PENTICTON - An orchardist is hoping a genetically modified, non-browning apple might boost the industry but that's not how others in the business see it.
Neal Carter and Okanagan Specialty Fruits in Summerland have been working on a solution to reverse shrinking apple sales. He said the public would be more likely to buy a fruit that doesn't brown but his methods are being opposed by other Okanagan and Similkameen producers.
The B.C. Fruit Growers' Association is unhappy with the idea of a genetically modified apple. President Jeet Dukhia of Vernon said the public would reject such fruit and the Arctic apple would only hurt the Okanagan apple's reputation and sales.
Carter is trying to get U.S. government approval to bring the Arctic down south. The association wants the Canadian federal government to put a moratorium on its development.
"It's not natural," Dukhia said. "They are modifying the gene and we are concerned about the marketplace (reaction)."
"We cross-breed apples naturally," Dukhia explained and the Ambrosia apple was born as a result.
Pesticides are still used in apple orchards to control insects and other problems but Dukhia said one cannot compare pesticides with genetic modifications.
"The pesticides we use are one of the safest pesticides in the world," he said. "Pesticides are much different than playing around with the genes."
The president said a survey supported the associations' views but Carter criticized that survey and said it was worded to get responses supporting the association's stance.
Carter has been running his company since 1996 and still considers himself a regular orchardist who drives a tractor alongside other employees. He said he gets frustrated sometimes when people dismiss the Arctic apple but he's not letting that stop him.
"You have groups talking about this being the death knell of the Okanagan apple..which is absolutely false."
He would appreciate if people would check his product before passing judgment.
"They never even held an Arctic apple," he said and many do not realize how simple the process is. He explained his company found a way to stop an apple's enzyme from turning the fruit brown and the technique can be applied to any variety.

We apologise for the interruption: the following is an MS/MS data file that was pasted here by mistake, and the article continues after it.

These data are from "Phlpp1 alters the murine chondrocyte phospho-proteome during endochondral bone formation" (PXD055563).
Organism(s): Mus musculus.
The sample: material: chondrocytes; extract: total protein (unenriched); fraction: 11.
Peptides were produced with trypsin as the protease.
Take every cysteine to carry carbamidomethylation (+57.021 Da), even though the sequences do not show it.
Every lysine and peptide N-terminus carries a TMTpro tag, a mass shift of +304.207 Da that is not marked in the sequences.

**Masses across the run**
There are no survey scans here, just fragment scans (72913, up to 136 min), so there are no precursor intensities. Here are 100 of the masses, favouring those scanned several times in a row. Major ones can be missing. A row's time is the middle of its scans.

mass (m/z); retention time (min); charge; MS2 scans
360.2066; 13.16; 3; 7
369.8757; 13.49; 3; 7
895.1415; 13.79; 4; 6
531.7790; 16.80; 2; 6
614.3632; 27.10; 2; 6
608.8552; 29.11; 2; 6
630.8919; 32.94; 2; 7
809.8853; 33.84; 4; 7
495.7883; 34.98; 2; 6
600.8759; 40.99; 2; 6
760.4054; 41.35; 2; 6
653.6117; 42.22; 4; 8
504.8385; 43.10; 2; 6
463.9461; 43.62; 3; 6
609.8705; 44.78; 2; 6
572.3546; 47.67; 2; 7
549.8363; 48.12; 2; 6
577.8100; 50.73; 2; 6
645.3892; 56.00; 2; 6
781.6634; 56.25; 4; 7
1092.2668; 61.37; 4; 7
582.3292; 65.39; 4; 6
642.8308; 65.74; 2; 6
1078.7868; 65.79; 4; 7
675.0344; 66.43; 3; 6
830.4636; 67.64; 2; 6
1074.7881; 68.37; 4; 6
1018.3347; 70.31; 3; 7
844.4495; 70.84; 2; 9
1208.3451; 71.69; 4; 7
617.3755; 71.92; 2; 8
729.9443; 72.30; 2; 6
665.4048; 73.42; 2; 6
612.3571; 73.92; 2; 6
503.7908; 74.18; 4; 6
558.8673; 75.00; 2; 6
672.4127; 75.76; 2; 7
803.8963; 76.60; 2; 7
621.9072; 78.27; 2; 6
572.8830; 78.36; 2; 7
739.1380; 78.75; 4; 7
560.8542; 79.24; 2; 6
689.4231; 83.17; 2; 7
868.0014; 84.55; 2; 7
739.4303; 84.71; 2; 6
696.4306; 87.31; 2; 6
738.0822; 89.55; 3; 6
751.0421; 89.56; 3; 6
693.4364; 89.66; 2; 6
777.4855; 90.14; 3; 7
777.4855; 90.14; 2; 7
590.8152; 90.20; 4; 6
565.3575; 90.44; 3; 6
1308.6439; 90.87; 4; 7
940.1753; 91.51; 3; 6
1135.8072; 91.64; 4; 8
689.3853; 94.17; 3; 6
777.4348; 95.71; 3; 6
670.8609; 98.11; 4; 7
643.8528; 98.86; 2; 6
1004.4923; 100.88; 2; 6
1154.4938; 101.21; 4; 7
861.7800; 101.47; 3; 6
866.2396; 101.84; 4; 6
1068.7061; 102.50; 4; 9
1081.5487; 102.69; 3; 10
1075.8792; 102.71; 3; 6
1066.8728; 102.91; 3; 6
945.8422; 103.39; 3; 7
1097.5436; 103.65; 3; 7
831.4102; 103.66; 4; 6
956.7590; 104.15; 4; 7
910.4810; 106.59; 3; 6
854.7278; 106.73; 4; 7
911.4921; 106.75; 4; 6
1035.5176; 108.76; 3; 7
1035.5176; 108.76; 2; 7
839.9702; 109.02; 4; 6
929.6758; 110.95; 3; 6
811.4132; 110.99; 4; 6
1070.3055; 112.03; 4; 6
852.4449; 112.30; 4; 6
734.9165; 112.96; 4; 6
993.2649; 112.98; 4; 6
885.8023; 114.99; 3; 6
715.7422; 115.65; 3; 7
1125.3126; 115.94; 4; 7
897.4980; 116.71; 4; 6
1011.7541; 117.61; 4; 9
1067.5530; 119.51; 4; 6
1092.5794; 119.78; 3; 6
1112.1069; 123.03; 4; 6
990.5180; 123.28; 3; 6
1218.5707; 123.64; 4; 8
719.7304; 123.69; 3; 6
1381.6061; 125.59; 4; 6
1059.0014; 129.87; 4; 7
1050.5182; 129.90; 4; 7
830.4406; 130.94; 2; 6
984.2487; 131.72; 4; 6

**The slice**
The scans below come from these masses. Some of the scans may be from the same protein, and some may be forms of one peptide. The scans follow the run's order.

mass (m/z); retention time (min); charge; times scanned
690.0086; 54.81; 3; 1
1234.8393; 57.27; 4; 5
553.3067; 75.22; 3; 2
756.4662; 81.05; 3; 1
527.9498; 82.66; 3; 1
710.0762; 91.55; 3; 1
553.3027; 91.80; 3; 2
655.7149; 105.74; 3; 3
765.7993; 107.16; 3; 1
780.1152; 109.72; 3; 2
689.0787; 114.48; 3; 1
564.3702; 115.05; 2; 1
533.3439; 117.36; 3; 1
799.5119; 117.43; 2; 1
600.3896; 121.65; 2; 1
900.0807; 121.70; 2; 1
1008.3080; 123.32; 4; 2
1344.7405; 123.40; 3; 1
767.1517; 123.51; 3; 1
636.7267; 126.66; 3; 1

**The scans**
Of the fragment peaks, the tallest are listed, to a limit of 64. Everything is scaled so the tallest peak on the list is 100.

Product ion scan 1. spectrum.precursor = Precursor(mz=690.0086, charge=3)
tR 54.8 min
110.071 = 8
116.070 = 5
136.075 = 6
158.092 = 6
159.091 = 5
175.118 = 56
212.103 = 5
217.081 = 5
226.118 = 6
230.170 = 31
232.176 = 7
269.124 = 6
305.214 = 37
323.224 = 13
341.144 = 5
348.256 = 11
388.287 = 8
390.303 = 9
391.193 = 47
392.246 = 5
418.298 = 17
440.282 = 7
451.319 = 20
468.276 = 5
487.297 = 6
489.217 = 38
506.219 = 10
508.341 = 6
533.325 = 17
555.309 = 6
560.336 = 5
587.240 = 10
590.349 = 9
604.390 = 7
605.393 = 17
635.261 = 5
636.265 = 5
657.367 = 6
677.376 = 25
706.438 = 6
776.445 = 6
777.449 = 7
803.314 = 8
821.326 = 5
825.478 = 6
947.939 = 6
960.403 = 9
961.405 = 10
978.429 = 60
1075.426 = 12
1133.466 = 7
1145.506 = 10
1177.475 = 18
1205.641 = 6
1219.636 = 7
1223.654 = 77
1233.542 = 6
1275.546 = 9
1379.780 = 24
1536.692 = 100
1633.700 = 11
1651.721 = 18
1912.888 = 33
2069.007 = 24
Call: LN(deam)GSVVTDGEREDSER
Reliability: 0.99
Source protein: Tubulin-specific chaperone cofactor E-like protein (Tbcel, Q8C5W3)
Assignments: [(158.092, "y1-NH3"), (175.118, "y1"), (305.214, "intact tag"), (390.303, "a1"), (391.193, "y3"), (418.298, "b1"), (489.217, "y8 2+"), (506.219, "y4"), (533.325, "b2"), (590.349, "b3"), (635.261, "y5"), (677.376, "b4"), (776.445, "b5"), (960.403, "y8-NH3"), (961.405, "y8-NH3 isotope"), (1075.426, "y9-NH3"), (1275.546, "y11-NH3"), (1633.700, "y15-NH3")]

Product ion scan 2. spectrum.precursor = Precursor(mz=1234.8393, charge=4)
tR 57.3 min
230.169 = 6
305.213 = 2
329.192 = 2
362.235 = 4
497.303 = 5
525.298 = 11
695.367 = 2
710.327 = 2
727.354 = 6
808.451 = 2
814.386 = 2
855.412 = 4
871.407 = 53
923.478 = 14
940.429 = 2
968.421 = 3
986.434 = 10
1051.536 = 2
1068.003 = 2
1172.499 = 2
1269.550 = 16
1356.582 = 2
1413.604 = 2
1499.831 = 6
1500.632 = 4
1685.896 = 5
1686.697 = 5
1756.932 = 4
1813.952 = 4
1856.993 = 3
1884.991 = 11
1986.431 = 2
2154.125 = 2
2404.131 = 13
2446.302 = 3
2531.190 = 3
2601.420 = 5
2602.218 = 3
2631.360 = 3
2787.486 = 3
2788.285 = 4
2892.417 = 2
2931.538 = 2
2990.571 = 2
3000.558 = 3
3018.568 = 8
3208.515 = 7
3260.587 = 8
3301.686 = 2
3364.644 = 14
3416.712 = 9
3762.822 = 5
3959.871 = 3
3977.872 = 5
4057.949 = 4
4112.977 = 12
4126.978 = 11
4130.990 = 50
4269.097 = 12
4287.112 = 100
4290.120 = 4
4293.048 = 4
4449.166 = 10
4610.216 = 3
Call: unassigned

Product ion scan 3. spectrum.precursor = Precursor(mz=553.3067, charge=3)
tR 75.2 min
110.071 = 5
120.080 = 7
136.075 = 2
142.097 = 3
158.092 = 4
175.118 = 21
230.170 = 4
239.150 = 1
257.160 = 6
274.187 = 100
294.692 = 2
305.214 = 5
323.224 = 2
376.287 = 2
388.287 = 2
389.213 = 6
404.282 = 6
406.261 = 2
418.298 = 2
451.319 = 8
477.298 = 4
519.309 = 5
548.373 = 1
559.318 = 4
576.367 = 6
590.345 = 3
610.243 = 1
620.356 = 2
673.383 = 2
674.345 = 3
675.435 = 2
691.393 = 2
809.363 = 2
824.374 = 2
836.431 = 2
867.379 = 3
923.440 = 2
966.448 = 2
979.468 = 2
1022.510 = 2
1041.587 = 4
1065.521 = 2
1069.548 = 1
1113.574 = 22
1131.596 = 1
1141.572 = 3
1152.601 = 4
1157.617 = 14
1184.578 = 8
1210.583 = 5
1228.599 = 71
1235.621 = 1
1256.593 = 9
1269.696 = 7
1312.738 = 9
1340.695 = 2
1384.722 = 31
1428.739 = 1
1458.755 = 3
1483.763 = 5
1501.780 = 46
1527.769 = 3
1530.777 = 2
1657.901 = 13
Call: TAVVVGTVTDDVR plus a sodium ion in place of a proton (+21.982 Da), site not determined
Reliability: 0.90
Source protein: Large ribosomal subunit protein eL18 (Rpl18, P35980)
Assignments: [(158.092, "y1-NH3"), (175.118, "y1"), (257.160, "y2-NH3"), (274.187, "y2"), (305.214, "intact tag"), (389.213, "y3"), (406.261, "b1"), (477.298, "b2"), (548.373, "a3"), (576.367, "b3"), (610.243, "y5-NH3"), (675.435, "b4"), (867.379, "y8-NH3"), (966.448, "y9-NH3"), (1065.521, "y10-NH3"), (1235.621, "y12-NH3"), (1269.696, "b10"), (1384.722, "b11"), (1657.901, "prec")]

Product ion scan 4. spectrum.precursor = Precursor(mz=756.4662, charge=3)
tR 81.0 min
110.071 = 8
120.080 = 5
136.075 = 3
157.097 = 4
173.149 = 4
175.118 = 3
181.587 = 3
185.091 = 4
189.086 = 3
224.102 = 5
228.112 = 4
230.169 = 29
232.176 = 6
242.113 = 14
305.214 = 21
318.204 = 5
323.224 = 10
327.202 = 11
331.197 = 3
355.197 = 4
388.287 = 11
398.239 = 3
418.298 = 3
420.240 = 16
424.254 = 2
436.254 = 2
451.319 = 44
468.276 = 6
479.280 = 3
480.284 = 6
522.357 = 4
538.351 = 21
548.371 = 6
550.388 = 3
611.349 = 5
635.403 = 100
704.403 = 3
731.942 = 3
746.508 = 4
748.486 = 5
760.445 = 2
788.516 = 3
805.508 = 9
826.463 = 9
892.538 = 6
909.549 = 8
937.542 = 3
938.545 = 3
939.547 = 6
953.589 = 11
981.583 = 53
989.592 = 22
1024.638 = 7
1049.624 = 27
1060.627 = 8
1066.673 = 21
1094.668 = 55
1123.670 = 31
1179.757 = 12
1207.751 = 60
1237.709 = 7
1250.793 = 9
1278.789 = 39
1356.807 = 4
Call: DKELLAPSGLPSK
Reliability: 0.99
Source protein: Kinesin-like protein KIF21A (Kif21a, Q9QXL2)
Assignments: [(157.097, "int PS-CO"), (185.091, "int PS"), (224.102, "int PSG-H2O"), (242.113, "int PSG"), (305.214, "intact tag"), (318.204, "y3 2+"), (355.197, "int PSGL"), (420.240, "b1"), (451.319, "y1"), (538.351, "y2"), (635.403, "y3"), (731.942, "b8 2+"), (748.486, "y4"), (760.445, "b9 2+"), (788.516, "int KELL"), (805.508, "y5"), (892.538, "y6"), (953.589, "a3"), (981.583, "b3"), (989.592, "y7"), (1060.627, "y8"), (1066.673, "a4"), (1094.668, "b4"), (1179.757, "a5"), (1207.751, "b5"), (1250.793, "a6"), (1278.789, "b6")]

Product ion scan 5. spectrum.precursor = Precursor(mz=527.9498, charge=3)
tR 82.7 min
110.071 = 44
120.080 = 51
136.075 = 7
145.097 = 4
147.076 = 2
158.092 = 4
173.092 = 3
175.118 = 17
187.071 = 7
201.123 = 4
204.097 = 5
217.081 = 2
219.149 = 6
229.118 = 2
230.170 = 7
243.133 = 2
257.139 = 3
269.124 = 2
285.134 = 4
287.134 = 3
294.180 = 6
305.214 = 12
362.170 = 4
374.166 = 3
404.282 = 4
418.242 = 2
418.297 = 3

Dukhia was worried about cross-pollination where genetic material from Arctic apples would be passed on to non-Arctic apples. Carter said this is not as big a problem as some make it out to be.
Apple pollen and trees do not rely on the wind to propagate but are pollinated by bees who stick close to their hives, and they don't venture far.
If a row of Arctic apple trees were lined up against a row of non-Arctic apple trees there might be some genetic material passed on Carter explained but it would not mean the entire orchard's affected. And new apple trees don't come from seeds, they come from saplings or branches.
Carter wants the apple to be the go-to fruit and have sales numbers go up instead of down. He pointed out the fruit is becoming more unpopular when stacked against others.
"People don't eat apples. It's too big a commitment," he said, compared to other choices. Browning keeps apples out of salads, fruit trays, dinners and more importantly out of people's hands and mouths. If the apple stayed white Carter expects people would buy more and eat more which would benefit the entire industry.
He currently plans to continue the U.S. approval process. Once he has the OK to bring his apples down south he'll go after Canadian government approval.
If Carter gets the nod to sell in Canada he plans to apply an Arctic sticker to each apple.
"This way, consumers will be able to find and learn more about our specific product, something a general genetically engineered label does not offer."
The views on genetic modifications will be examined at an upcoming Osoyoos presentation with a former Summerland Research Station scientist and a colleague present.
For readers looking for more about Okanagan fruit growers check out the association's website.
For more details on the Arctic apple check out the website and its parent site at Okanagan Specialty Fruits.
To contact a reporter for this story, to send photos or videos, email Shannon Quesnel at email@example.com, call 250-488-3065, send tweets to @shannonquesnel1 or @InfoNewsPentict.